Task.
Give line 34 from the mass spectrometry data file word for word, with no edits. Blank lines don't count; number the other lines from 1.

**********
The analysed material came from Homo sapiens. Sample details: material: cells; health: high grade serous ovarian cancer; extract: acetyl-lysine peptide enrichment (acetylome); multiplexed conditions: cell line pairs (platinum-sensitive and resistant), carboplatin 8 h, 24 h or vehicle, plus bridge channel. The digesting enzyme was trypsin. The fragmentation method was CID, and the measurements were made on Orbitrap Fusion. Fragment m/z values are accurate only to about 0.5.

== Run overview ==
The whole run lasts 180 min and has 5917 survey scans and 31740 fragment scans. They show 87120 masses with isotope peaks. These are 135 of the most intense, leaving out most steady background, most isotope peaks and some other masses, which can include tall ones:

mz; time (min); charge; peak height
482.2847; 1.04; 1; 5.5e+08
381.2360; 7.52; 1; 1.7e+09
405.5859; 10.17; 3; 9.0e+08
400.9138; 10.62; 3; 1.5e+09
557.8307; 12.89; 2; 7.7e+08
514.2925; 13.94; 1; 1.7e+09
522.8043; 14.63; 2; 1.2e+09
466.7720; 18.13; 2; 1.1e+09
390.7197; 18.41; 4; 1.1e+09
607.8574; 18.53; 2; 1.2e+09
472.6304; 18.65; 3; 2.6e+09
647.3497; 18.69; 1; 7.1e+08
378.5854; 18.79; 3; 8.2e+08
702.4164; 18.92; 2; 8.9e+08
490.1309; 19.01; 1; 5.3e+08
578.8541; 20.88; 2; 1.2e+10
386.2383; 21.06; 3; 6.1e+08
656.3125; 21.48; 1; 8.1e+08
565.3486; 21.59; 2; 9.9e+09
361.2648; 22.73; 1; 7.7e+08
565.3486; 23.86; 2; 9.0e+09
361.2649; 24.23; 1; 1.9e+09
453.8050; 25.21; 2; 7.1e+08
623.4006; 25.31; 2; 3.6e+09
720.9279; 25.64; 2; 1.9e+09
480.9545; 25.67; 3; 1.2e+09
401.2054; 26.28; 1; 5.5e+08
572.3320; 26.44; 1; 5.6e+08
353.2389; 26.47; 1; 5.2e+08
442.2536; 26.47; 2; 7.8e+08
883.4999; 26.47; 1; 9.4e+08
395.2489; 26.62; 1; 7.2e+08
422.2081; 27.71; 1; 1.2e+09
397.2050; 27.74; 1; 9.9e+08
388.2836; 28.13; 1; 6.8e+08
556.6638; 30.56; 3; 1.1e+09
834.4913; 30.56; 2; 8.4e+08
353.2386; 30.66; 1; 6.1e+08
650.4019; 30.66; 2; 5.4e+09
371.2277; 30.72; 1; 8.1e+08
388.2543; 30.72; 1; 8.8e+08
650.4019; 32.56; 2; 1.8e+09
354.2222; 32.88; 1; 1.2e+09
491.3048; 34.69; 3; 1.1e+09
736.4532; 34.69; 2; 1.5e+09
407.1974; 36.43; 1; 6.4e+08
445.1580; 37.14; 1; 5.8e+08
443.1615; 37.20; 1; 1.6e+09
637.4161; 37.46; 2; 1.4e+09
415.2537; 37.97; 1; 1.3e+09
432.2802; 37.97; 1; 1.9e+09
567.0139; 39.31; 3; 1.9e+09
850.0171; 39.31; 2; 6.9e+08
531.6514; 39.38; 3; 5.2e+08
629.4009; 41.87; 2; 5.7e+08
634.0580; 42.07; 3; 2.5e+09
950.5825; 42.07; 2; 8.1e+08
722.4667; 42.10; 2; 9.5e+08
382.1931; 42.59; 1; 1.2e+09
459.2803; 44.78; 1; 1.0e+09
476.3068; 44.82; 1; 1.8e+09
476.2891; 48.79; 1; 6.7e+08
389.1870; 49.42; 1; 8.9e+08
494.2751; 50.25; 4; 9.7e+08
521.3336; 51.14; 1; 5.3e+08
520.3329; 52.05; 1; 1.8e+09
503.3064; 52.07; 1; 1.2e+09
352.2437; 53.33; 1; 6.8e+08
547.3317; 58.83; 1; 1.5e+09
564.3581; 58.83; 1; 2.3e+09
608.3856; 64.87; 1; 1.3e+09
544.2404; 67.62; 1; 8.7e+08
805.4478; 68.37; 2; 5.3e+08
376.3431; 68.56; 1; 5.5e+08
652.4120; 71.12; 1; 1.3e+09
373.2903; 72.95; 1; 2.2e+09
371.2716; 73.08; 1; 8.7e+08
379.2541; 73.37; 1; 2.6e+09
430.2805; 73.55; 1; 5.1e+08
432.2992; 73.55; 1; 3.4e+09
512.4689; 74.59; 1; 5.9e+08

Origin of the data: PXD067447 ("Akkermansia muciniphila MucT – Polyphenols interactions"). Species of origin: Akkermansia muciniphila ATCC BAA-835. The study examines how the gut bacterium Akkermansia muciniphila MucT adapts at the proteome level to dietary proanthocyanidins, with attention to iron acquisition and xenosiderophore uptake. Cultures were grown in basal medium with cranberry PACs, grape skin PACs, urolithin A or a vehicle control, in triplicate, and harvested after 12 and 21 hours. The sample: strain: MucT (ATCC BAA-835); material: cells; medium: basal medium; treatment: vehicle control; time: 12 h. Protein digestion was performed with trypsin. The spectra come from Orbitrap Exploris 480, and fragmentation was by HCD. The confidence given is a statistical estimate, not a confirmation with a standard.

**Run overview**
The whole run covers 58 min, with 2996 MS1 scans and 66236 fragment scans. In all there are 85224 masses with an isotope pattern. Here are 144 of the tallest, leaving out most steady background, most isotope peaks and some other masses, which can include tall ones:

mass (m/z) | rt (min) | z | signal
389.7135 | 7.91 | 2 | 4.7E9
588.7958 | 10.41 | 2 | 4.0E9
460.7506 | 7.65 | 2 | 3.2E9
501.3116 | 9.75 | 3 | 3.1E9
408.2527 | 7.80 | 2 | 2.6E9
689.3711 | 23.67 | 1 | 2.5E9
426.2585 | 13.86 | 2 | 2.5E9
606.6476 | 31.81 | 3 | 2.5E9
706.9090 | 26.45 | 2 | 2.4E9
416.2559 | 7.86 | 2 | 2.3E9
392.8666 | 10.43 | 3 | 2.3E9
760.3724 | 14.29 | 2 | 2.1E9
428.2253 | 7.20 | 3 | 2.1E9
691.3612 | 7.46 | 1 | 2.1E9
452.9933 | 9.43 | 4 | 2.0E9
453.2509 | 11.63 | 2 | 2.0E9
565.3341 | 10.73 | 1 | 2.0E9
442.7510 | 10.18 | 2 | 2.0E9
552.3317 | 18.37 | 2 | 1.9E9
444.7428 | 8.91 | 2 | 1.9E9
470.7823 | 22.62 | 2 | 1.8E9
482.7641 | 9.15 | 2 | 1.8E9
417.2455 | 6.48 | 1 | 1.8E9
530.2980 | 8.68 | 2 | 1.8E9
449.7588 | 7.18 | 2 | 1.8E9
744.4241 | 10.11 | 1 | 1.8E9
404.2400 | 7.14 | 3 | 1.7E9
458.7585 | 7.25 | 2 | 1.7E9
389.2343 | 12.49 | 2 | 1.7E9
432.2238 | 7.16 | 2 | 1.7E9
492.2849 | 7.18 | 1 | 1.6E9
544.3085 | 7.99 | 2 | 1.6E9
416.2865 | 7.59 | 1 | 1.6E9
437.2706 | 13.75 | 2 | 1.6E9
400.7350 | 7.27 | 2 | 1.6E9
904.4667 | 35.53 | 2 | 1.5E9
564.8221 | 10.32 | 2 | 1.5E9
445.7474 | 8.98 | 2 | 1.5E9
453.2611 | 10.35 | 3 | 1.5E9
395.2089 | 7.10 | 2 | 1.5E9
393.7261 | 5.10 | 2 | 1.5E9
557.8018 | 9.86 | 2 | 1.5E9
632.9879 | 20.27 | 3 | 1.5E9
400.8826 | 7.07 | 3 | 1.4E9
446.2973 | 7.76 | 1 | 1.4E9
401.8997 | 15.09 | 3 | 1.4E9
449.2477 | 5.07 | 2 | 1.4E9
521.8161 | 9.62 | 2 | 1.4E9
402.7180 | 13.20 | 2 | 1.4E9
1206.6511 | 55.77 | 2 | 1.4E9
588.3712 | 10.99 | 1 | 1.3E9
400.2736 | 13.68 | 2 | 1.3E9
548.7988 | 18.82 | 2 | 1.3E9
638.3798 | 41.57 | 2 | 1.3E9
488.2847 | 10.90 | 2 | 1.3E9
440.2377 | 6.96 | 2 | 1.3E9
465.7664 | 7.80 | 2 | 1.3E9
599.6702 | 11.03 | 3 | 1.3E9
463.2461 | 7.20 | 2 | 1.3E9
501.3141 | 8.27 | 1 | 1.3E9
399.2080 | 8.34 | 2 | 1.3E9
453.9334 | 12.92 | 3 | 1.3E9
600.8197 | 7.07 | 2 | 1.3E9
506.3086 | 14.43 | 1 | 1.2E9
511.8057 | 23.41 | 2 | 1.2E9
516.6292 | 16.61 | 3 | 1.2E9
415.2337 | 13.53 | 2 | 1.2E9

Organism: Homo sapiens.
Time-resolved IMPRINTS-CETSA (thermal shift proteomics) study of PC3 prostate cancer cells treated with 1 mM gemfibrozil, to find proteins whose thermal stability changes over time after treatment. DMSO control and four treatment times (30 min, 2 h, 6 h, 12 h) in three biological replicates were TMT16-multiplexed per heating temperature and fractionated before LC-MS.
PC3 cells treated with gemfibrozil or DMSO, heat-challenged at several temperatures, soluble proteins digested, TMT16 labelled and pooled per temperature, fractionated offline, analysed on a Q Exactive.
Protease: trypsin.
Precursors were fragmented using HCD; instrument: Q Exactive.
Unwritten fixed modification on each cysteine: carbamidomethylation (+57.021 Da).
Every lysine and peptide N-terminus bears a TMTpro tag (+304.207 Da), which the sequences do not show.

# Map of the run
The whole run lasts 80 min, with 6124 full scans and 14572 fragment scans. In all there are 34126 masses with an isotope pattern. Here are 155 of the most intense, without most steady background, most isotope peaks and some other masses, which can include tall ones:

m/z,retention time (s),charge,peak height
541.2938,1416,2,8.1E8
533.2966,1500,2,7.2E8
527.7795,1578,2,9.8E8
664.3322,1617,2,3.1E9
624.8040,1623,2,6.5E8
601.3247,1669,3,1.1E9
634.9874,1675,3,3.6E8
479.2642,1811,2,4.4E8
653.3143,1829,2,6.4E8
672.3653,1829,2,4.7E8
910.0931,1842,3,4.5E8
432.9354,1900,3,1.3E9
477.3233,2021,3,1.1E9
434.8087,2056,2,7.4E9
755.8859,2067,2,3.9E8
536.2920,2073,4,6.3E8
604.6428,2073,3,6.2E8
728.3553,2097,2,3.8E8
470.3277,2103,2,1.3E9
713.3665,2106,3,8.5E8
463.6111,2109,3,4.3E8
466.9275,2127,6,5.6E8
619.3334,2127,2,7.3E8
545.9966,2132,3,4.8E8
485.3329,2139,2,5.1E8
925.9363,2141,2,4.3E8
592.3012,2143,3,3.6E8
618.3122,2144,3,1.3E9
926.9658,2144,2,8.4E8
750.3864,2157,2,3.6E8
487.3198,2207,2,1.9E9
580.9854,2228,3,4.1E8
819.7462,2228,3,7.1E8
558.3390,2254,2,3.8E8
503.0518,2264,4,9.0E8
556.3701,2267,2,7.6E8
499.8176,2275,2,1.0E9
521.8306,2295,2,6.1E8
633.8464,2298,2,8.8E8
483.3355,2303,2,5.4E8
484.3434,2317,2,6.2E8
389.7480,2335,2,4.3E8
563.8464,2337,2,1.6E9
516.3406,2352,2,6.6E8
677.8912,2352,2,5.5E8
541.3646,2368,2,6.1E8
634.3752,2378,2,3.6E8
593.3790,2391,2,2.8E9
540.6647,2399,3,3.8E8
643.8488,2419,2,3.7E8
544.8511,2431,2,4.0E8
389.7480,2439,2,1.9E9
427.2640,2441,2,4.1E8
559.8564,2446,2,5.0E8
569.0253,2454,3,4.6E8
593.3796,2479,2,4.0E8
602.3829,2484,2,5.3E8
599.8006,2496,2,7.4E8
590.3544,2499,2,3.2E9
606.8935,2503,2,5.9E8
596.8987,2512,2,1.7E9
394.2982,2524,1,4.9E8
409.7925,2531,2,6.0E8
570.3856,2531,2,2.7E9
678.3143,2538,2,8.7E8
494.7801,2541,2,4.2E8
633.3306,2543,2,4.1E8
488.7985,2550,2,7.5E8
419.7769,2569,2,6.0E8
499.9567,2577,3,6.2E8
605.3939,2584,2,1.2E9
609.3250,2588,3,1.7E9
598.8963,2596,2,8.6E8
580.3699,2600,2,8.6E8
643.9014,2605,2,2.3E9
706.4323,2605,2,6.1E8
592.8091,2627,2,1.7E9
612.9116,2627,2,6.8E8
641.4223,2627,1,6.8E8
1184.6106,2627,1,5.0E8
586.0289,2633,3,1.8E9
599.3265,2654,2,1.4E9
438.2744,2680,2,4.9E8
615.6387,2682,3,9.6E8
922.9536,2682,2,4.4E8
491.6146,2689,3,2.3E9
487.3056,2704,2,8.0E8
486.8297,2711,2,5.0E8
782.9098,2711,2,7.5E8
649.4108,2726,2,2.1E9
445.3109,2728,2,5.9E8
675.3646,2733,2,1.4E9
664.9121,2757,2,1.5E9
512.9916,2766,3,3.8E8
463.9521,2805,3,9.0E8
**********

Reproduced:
442.2536; 26.47; 2; 7.8e+08